It violates the Right to Privacy and to self-determine their identity that was previously upheld by the NALSA judgment. As per the new bill, legally changing one’s gender can be done only after embellishing proof of sex reassignment surgery certified by a District Magistrate. It prescribes 2 years punishment for any sexual abuse against the trans-community as opposed to the stipulated 7 years for the same crime against women. In this aspect, the bill’s justification for punishment against crimes of the same kind is arbitrary.

It removes their right to separate from violent familial environments to safer trans-community spaces. The only relief offered is rehabilitation centres.

The new bill creates no provisions in relation to providing any scholarships, reservation, LGBTQ+ inclusive curriculums, or ensuring safe inclusive schools and workplaces for the trans-community.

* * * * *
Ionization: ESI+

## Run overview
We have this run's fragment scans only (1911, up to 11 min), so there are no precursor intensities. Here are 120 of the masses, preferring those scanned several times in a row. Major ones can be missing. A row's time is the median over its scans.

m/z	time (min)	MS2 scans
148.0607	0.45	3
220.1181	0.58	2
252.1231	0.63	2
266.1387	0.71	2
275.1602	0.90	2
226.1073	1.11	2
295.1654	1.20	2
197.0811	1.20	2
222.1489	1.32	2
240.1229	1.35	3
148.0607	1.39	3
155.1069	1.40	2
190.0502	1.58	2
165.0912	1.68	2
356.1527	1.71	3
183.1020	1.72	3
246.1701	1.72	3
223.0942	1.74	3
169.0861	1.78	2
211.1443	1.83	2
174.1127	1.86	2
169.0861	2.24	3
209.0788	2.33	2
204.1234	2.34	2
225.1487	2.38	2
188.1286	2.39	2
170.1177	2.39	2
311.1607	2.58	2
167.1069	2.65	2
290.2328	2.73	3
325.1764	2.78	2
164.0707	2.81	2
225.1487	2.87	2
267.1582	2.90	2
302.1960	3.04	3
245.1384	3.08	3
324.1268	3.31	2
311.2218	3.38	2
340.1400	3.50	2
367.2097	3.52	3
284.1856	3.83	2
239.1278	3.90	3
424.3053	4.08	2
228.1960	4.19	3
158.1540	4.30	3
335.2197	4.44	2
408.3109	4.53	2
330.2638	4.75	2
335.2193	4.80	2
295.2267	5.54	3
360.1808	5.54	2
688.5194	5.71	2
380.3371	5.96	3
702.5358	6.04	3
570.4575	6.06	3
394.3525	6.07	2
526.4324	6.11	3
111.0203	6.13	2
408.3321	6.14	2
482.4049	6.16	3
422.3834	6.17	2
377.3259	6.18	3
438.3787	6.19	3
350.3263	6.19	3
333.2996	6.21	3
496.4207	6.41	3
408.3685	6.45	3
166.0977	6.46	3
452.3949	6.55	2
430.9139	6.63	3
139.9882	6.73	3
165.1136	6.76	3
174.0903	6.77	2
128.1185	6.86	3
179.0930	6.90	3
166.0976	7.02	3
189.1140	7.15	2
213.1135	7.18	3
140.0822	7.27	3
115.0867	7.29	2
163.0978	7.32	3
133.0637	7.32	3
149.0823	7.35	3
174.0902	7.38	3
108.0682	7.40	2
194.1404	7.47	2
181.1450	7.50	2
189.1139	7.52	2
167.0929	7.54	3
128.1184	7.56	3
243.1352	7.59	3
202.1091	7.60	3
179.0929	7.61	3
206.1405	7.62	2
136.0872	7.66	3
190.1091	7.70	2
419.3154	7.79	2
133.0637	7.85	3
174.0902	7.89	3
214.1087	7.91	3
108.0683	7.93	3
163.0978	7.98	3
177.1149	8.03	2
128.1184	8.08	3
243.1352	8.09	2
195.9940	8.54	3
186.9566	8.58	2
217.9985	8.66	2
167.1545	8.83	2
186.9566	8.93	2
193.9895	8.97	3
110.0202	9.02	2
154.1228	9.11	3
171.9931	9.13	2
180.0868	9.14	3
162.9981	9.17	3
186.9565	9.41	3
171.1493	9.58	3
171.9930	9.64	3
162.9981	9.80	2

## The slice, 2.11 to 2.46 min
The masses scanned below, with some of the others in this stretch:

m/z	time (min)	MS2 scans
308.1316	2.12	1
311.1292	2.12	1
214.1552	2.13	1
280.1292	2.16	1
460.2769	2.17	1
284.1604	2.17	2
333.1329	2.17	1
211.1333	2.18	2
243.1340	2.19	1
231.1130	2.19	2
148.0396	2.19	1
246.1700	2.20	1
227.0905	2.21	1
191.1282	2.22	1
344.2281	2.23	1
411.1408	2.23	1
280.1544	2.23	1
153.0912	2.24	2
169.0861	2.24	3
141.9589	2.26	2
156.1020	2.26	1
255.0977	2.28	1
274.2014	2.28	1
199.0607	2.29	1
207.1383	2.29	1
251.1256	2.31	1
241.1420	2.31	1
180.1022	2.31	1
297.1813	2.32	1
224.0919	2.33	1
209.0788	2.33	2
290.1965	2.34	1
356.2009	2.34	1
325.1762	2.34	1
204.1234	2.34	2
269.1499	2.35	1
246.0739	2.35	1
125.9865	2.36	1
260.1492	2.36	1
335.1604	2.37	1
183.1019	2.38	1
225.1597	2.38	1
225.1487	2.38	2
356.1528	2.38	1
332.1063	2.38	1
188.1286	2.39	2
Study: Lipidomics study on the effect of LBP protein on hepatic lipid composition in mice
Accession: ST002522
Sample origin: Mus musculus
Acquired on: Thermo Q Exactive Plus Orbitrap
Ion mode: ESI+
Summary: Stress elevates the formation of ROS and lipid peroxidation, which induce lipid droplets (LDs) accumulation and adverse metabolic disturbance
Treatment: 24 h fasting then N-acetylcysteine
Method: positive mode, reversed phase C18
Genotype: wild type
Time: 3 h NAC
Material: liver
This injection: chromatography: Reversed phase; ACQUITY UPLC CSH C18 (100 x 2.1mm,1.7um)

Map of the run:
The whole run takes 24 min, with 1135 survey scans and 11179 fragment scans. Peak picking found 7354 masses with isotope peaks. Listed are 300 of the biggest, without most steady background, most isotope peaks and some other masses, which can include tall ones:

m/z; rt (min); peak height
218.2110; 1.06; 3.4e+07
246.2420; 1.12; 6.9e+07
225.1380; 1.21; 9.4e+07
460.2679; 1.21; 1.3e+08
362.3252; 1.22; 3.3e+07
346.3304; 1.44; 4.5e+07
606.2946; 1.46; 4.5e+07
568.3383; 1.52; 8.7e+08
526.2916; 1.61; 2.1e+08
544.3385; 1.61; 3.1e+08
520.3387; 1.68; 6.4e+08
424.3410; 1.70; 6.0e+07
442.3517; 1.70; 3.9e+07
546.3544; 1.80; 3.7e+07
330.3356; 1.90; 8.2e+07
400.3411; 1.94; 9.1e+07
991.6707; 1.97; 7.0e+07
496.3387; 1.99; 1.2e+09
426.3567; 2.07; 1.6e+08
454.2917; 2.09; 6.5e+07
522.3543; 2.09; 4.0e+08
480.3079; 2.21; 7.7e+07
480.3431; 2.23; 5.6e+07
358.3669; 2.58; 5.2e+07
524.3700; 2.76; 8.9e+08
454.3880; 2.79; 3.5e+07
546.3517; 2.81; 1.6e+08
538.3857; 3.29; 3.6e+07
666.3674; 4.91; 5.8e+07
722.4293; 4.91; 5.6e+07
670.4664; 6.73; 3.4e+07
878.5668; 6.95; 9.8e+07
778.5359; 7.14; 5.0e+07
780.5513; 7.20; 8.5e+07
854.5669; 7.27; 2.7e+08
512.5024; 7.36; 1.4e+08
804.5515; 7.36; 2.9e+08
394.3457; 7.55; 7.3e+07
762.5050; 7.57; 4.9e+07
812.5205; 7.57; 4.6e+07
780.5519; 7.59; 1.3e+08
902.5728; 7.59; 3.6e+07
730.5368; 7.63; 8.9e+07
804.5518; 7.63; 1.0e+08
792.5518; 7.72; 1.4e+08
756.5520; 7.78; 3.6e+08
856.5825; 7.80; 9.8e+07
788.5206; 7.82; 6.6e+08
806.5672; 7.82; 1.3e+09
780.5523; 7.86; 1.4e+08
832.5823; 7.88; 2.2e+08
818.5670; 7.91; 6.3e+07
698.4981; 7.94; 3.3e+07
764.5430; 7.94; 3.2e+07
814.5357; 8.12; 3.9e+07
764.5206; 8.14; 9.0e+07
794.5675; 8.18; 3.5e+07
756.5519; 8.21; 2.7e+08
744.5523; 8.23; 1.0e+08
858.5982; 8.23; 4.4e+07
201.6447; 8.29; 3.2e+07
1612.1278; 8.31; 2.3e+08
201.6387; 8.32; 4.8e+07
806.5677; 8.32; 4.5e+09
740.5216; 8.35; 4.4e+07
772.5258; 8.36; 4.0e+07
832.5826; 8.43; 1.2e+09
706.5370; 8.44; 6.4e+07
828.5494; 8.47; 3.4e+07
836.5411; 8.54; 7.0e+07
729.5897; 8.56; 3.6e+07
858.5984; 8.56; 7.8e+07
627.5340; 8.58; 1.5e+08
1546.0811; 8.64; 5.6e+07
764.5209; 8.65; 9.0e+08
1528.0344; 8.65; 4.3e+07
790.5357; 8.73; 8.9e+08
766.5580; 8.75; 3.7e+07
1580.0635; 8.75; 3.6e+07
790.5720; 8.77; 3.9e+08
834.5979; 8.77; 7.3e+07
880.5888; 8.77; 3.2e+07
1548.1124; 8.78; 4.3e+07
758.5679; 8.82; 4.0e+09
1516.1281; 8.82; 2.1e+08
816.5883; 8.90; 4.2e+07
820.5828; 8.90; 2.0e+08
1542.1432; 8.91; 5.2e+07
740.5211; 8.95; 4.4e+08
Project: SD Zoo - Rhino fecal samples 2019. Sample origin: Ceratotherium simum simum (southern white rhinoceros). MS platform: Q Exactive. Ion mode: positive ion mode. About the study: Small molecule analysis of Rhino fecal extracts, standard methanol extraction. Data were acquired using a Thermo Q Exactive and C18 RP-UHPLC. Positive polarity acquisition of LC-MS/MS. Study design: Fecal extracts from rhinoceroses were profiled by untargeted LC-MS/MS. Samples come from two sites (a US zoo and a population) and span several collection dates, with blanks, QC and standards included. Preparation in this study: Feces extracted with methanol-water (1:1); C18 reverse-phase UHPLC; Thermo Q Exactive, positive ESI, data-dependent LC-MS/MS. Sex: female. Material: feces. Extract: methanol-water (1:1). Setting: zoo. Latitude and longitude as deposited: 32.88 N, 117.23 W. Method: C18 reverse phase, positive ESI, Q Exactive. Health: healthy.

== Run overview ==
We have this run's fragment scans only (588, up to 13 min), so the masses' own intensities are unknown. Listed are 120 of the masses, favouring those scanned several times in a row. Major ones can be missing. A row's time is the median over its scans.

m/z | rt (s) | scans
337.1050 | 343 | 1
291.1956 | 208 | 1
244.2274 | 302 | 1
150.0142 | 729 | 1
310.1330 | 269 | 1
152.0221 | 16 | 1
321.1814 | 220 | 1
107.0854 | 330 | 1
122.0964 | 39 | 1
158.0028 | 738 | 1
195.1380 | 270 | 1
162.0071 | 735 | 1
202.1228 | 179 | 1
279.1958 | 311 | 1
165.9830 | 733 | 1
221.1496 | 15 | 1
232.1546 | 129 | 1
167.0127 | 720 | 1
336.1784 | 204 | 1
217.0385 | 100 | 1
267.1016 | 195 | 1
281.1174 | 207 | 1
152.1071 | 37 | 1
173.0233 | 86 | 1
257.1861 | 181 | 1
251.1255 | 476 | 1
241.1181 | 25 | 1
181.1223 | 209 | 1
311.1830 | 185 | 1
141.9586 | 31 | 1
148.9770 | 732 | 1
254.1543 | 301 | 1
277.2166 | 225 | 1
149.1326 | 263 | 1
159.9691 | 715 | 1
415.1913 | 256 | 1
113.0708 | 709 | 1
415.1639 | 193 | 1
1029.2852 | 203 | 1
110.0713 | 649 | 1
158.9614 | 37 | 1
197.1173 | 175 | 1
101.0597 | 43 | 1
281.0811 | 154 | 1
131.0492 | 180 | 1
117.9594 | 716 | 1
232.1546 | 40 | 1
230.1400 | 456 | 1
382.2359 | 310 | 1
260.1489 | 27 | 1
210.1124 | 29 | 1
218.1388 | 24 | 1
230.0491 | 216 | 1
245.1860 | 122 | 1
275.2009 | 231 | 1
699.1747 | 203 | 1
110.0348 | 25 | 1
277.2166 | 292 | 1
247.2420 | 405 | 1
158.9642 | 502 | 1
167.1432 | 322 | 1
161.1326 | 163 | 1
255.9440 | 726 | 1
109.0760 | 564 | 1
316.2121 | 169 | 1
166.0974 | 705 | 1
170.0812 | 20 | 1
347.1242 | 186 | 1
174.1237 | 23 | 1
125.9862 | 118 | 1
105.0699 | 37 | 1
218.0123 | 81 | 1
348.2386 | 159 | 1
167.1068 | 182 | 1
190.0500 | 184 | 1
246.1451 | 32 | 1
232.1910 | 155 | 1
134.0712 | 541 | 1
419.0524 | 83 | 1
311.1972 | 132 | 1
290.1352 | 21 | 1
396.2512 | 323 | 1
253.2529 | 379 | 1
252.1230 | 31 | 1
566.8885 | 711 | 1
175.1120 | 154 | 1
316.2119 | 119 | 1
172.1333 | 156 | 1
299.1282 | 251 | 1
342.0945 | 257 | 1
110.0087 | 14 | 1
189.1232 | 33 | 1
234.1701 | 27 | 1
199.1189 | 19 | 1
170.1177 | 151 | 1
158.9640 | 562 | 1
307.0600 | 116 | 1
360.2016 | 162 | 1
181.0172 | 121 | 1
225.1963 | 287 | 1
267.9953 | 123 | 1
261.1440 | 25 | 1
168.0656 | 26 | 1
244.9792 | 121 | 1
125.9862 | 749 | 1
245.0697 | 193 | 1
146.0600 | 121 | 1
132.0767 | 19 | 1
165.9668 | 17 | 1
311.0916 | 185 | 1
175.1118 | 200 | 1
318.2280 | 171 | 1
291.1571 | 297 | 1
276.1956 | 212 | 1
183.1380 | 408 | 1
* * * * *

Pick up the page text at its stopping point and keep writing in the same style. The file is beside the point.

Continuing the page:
On one hand, the courts are taking progressive steps to empower and uphold the rights of the LGBTQIA+ community, and on the other hand, the legislature is invalidating the same rights. The judiciary and the government seem to constantly be at loggerheads with regard to issues pertaining to the LGBTQ+ community.

The way forward…

Society plays a huge role in upholding these rights. There are always vested interests, but the fruits of perseverance are beginning to show…

This is only the tip of the iceberg. Some of the things that are now being addressed are:

  • Same-sex Marriage
  • Adoption
  • Guardianship
  • Surrogacy
  • Inheritance
  • Protection against Workplace Discrimination
  • Protection against Harassment in Educational Institutions
  • Inclusive Sex Education
  • Mainstream Media Representation

There’s much progress being made, and that gives us a whole lot of hope, but until the day our Constitution recognises and establishes the equal status of LGBTQ+ people in India, the fair and persistent struggle for recognition will continue.